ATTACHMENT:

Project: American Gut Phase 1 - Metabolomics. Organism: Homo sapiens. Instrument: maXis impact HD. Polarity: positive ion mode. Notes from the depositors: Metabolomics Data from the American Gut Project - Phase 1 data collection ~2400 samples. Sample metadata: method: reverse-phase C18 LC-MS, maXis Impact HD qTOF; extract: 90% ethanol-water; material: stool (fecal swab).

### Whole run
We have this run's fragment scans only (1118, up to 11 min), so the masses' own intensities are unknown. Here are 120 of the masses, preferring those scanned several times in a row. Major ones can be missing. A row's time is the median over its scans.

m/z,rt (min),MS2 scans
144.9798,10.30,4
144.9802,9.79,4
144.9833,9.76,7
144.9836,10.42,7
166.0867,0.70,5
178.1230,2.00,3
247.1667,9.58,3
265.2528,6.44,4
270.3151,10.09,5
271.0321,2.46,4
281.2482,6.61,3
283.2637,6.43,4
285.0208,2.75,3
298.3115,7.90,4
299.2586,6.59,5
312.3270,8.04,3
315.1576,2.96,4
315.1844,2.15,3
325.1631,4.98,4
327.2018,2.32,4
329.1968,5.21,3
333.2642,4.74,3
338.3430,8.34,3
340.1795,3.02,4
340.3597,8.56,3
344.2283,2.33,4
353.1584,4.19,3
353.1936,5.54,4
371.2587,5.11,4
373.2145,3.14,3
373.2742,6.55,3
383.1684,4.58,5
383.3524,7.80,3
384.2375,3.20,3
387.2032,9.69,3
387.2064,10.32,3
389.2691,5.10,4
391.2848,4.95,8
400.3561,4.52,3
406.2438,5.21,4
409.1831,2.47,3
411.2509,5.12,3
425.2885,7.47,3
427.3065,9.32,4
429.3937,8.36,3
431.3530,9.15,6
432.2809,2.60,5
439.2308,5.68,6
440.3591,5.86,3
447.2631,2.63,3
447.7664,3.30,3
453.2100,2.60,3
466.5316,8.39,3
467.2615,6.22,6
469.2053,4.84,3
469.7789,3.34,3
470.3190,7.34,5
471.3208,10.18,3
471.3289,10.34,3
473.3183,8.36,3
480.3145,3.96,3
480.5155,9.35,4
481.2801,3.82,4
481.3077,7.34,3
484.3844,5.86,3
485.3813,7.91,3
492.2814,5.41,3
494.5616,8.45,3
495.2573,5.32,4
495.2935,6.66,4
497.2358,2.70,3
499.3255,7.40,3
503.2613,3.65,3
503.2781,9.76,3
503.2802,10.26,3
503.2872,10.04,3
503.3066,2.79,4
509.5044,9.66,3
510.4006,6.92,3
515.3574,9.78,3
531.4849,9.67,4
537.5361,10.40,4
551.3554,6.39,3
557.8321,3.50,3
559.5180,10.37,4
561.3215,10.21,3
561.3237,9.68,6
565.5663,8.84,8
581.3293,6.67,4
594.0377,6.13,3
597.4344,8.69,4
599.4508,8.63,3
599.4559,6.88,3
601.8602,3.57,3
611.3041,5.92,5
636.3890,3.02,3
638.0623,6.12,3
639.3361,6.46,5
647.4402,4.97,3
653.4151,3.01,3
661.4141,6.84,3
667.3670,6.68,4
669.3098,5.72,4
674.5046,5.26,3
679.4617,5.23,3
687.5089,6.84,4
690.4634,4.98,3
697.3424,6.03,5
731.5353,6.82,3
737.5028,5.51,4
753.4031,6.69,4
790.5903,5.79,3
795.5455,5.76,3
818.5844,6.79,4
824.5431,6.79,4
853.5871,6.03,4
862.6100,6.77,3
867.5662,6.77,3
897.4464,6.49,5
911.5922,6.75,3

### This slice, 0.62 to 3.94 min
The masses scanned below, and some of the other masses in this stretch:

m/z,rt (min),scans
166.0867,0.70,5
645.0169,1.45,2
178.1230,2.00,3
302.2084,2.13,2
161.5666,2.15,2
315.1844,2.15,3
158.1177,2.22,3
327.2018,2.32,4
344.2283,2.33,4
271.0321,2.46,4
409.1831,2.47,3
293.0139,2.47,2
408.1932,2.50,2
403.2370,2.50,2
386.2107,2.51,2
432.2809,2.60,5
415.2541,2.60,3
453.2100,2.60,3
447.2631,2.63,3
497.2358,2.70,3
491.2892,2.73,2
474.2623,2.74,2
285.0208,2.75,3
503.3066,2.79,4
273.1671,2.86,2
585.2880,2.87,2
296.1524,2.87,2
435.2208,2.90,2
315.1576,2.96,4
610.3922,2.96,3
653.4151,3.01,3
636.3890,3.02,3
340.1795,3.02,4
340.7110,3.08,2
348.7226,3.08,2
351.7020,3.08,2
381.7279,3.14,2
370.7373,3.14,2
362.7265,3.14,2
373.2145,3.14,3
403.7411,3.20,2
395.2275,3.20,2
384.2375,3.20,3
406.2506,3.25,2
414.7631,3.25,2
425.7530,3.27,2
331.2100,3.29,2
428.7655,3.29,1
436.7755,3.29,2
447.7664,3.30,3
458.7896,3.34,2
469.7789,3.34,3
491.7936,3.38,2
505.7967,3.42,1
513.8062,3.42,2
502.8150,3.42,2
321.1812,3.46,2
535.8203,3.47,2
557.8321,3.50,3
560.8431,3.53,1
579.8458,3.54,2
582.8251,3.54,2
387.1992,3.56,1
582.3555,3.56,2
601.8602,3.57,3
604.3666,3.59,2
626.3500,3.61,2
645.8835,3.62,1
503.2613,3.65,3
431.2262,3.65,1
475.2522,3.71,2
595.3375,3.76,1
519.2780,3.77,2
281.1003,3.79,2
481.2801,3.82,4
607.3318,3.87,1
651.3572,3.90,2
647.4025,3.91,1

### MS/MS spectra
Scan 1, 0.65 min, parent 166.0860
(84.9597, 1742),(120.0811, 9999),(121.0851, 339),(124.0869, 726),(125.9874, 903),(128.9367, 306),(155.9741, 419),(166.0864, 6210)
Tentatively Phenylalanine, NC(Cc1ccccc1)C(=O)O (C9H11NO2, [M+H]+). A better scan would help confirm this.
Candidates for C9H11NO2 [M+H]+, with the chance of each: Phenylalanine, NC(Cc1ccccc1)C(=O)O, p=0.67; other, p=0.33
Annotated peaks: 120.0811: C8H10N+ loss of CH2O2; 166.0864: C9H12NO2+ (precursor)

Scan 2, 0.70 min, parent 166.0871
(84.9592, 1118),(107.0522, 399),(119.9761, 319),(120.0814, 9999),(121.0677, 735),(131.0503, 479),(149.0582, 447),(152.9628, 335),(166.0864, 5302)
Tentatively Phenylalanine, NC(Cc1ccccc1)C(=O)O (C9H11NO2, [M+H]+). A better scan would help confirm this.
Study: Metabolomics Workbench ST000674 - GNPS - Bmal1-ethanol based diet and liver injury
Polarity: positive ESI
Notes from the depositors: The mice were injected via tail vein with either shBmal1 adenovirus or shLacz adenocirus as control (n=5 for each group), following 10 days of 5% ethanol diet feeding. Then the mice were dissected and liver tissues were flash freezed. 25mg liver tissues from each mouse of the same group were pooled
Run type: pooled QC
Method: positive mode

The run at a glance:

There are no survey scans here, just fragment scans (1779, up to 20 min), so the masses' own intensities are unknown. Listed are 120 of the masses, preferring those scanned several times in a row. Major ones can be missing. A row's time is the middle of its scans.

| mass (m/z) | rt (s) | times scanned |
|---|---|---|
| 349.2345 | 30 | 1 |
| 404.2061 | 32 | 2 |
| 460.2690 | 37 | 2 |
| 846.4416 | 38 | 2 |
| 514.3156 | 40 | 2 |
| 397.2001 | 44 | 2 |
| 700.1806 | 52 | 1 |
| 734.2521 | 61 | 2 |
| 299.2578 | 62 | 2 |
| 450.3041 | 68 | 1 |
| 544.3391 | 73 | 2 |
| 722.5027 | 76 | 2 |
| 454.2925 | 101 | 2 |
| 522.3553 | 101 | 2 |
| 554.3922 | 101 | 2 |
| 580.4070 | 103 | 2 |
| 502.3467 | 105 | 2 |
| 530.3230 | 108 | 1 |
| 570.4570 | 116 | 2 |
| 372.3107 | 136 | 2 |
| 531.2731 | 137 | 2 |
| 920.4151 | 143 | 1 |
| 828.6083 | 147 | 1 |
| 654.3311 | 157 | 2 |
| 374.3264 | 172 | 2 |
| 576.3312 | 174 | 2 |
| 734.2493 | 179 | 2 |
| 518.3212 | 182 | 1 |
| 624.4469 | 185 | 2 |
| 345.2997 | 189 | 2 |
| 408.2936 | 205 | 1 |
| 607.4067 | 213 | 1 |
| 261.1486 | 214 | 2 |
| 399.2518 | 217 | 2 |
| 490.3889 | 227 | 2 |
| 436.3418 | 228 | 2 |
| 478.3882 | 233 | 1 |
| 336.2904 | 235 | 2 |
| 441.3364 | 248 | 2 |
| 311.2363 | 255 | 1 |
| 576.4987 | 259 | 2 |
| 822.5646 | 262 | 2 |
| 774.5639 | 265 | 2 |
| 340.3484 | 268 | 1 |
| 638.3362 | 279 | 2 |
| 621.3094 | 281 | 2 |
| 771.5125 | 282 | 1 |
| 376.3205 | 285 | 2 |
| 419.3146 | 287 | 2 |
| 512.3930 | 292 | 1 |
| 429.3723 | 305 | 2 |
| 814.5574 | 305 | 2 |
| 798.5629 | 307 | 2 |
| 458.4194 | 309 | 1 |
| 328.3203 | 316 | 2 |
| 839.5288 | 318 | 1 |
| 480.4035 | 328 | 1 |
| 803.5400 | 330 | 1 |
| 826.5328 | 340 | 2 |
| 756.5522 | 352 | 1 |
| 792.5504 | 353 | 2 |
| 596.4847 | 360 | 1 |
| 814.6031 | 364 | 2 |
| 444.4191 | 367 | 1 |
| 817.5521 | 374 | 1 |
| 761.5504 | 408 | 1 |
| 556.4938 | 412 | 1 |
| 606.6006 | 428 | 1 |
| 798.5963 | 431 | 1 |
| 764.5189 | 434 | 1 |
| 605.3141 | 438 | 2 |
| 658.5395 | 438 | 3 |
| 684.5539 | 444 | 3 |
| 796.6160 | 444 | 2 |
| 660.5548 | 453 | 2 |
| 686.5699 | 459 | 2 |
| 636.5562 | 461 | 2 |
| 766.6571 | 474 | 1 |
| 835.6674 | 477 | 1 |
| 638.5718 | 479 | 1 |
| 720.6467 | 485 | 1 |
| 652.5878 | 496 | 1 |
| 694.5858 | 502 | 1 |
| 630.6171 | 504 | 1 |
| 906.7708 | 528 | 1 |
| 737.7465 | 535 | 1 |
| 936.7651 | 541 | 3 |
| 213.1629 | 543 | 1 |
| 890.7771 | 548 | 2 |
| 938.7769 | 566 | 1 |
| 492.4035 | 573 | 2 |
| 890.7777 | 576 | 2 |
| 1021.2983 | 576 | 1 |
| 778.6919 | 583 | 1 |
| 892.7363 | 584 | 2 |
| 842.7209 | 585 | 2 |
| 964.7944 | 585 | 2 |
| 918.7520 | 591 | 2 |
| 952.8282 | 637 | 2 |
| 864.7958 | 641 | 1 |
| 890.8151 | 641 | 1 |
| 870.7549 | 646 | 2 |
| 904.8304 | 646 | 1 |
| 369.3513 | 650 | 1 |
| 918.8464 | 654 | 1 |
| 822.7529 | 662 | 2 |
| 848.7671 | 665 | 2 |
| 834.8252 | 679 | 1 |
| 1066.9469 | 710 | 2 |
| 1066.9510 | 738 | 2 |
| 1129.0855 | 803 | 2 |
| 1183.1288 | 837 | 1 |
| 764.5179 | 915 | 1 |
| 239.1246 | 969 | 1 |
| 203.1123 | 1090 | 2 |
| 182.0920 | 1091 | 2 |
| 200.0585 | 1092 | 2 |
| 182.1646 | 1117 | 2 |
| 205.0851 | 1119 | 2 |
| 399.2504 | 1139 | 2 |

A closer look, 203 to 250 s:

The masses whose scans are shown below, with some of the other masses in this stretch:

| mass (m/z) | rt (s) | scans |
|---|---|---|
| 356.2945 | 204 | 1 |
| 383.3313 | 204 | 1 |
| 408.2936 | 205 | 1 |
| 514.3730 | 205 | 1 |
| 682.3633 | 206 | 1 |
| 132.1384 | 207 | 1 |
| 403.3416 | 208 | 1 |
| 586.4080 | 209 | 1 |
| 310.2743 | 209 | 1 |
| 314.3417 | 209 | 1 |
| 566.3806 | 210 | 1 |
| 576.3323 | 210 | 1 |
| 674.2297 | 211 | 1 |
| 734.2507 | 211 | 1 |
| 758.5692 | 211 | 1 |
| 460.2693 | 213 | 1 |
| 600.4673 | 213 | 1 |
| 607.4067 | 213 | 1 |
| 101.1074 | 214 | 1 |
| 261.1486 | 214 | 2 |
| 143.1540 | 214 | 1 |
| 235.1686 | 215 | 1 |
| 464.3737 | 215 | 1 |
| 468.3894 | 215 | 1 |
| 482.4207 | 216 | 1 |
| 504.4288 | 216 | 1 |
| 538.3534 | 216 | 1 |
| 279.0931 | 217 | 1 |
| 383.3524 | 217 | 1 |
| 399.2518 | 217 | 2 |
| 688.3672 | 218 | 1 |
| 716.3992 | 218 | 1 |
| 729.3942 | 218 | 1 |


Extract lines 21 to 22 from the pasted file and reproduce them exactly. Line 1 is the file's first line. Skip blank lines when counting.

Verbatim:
315.1576,2.96,4
315.1844,2.15,3